Well, we’re back.
Yes, after having our WordPress database somehow borked to the point where no new posts could be added and no existing posts could be edited since Friday, Science-Based Medicine is back in business—finally! As a result, some of you might have seen this post elsewhere, as it was considered to be somewhat time-sensitive, and I didn’t want to delay, particularly given that I didn’t know how long SBM would be down. Fortunately, we’re back a bit sooner than I thought; so let’s look at something that was in the news over the weekend.
Katie May was a model, and by all accounts a very successful one, having appeared in Playboy, Sports Illustrated, and other magazines and websites. Self-proclaimed the “Queen of Snapchat,” she also had nearly two million Instagram followers and was a major social media force, having recently parlayed her modeling and social media career into entrepreneurship. She also died unexpectedly on Thursday night at the too-young age of 34, leaving behind a seven-year-old daughter. What makes May’s tragic death an appropriate topic for SBM is not so much her young age but rather the circumstances surrounding her death, particularly the cause. Basically, May died of complications due to stroke, as her family confirmed in a statement issued on Friday:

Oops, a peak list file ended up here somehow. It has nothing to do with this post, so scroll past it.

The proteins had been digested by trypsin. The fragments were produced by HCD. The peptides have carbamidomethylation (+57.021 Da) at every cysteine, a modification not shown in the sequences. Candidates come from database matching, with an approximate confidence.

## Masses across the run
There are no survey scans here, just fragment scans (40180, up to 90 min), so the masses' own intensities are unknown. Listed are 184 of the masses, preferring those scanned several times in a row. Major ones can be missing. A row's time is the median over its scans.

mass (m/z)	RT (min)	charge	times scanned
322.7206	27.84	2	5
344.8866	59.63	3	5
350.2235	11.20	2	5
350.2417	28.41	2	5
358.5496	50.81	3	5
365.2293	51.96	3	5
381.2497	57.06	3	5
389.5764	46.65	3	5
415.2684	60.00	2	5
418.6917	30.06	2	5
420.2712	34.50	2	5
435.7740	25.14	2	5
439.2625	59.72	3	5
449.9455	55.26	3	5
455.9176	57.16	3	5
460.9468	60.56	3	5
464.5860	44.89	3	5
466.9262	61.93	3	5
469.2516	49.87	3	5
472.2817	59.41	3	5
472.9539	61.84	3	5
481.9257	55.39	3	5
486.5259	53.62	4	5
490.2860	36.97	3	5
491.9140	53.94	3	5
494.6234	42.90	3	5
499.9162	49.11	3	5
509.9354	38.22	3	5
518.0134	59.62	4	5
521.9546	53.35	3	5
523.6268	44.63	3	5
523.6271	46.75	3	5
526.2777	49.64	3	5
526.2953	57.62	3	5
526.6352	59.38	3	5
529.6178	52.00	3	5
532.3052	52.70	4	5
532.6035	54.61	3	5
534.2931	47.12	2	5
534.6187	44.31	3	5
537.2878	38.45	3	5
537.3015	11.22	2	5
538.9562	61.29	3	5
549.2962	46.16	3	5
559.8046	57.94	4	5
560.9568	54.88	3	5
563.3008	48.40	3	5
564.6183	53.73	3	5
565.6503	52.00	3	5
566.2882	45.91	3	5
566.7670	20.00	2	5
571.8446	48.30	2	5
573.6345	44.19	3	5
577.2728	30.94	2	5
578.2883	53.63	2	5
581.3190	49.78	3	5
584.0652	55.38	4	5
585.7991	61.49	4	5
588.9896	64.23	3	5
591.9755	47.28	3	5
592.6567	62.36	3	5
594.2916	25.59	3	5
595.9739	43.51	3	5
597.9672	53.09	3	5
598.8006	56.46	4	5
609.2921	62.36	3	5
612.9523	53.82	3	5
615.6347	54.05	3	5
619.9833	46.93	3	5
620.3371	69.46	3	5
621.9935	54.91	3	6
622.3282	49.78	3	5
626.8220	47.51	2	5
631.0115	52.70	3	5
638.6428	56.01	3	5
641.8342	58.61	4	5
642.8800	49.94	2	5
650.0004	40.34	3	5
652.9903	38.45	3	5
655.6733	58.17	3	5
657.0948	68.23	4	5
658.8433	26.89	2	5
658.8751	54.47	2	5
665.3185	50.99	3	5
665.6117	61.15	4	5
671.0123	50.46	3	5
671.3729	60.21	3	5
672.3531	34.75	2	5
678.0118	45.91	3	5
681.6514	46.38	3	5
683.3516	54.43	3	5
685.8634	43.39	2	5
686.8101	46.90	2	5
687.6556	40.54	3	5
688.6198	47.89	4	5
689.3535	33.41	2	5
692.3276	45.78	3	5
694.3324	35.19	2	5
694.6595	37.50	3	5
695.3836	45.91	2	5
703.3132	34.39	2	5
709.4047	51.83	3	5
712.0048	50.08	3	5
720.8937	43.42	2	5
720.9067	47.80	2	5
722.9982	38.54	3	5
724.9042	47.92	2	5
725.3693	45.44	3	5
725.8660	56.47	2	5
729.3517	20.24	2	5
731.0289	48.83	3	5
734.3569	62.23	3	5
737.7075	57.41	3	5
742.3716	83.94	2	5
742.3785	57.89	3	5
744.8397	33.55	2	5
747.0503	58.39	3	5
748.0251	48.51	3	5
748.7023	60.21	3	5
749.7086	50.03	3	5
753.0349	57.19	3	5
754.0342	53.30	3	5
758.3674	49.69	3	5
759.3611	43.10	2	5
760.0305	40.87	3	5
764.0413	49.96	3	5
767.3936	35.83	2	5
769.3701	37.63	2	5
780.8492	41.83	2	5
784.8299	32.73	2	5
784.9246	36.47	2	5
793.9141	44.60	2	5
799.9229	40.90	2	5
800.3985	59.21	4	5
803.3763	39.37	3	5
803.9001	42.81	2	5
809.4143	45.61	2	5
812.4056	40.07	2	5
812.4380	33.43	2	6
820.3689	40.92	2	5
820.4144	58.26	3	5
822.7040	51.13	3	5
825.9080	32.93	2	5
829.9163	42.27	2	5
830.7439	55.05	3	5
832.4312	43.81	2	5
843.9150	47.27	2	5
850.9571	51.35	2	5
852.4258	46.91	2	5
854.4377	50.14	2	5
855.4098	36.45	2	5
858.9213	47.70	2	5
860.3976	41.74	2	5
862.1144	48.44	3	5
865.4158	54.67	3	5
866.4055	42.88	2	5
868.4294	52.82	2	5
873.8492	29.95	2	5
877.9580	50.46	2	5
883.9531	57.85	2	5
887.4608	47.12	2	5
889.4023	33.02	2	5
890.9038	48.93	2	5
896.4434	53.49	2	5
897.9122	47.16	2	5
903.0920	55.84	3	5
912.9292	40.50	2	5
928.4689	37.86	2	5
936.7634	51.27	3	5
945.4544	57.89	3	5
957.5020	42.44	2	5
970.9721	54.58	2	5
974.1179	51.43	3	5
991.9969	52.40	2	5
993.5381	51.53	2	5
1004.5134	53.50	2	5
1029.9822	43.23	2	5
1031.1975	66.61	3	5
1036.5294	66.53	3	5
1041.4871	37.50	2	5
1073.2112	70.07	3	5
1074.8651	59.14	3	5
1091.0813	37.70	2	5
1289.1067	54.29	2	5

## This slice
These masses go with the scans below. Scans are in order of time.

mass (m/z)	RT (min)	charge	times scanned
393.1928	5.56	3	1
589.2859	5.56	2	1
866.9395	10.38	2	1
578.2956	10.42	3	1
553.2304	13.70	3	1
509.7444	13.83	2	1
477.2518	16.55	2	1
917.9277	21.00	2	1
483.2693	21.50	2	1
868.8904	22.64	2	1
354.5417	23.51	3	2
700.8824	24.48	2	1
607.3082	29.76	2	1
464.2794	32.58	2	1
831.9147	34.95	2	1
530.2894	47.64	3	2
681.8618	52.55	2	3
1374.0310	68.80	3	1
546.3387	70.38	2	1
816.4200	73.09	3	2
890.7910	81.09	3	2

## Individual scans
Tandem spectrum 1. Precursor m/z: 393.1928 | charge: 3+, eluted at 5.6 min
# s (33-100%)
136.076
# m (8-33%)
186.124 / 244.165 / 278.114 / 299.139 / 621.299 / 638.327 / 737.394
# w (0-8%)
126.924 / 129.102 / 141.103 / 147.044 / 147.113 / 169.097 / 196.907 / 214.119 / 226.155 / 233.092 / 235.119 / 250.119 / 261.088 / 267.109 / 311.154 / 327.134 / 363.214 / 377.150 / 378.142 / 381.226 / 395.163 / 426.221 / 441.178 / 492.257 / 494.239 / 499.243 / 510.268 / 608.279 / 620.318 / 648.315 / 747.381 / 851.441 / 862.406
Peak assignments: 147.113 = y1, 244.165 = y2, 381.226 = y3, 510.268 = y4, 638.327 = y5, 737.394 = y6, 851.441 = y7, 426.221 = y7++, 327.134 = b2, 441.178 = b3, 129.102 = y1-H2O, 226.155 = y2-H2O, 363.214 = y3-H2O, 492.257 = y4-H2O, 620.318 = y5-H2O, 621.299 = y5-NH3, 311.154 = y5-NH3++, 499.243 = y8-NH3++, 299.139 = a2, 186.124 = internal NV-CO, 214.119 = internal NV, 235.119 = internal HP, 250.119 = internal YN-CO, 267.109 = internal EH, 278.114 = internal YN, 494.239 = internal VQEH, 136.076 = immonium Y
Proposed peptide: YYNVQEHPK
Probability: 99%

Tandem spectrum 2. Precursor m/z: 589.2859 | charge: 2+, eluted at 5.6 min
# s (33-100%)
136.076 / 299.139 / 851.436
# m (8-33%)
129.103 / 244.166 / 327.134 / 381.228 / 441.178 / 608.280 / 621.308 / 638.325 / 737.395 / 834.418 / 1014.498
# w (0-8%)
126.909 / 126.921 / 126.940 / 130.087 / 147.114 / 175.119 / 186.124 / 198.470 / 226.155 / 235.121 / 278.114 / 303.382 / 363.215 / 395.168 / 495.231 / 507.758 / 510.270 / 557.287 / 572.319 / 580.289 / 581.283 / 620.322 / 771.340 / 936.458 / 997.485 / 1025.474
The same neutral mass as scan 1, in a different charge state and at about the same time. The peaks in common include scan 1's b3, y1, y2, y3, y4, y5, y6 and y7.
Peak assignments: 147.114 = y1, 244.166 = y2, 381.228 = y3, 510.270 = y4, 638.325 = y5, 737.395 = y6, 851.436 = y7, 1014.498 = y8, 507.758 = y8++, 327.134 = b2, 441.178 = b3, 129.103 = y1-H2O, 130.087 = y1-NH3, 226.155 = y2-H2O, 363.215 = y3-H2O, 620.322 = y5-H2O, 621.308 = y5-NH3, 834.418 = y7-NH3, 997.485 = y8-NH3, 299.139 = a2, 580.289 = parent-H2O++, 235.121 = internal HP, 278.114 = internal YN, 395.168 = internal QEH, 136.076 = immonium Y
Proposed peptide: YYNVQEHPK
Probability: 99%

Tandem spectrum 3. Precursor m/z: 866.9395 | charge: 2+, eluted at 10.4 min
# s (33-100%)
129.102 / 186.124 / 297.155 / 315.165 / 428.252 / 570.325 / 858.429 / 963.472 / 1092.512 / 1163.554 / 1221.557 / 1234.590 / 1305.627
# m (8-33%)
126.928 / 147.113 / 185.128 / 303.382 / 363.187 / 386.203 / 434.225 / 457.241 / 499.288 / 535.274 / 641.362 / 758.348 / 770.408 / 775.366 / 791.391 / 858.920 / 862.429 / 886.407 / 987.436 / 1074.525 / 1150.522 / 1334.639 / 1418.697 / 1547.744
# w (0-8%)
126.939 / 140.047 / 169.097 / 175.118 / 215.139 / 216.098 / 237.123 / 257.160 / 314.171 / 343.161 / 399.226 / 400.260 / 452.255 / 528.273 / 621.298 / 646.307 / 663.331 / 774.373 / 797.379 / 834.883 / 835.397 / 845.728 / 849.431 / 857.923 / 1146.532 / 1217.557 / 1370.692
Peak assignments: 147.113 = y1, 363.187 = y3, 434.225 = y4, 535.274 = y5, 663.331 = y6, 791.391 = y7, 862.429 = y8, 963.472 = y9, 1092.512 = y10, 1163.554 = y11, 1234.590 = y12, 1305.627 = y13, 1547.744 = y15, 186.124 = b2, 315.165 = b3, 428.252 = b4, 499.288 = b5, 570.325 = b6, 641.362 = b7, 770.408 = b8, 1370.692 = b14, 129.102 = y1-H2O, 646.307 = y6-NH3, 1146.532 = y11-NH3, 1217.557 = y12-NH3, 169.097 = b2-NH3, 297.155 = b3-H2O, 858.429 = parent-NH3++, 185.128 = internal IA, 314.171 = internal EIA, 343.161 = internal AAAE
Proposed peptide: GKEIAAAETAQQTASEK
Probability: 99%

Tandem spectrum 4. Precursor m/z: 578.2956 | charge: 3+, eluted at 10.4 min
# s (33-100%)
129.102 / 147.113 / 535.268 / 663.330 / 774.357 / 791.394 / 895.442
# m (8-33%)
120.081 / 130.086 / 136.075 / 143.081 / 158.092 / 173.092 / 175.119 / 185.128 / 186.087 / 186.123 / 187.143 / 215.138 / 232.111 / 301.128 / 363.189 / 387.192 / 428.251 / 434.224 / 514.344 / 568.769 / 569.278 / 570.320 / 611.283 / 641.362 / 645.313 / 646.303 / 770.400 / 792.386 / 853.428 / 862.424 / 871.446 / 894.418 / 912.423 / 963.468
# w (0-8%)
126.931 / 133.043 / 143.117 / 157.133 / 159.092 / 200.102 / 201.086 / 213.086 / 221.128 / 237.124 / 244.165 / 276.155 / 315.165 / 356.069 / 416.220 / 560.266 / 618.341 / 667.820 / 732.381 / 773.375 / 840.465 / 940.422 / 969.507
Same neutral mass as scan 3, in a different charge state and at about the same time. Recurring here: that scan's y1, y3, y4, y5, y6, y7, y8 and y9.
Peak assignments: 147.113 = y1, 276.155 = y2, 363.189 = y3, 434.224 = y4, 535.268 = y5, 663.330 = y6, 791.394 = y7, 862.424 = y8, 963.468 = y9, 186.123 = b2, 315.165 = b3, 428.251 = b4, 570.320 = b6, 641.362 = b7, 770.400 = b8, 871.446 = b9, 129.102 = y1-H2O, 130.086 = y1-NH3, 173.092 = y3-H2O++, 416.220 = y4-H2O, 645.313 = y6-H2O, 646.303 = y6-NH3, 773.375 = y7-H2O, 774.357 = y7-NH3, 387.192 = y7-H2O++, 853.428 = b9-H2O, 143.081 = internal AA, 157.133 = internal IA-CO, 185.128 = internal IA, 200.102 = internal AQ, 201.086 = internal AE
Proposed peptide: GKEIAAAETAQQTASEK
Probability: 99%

“It is with heavy hearts that we confirm the passing today of Katie May – mother, daughter, sister, friend, businesswoman, model and social media star – after suffering a catastrophic stroke caused by a blocked carotid artery on Monday,” the statement reads.
“Known as MsKatieMay on the Internet and the “Queen of Snapchat,” she leaves behind millions of fans and followers, and a heartbroken family. We respectfully ask for privacy in this this difficult time. Those wishing to contribute to the living trust being set up for the care of her young daughter may do so at her GoFundMe page.”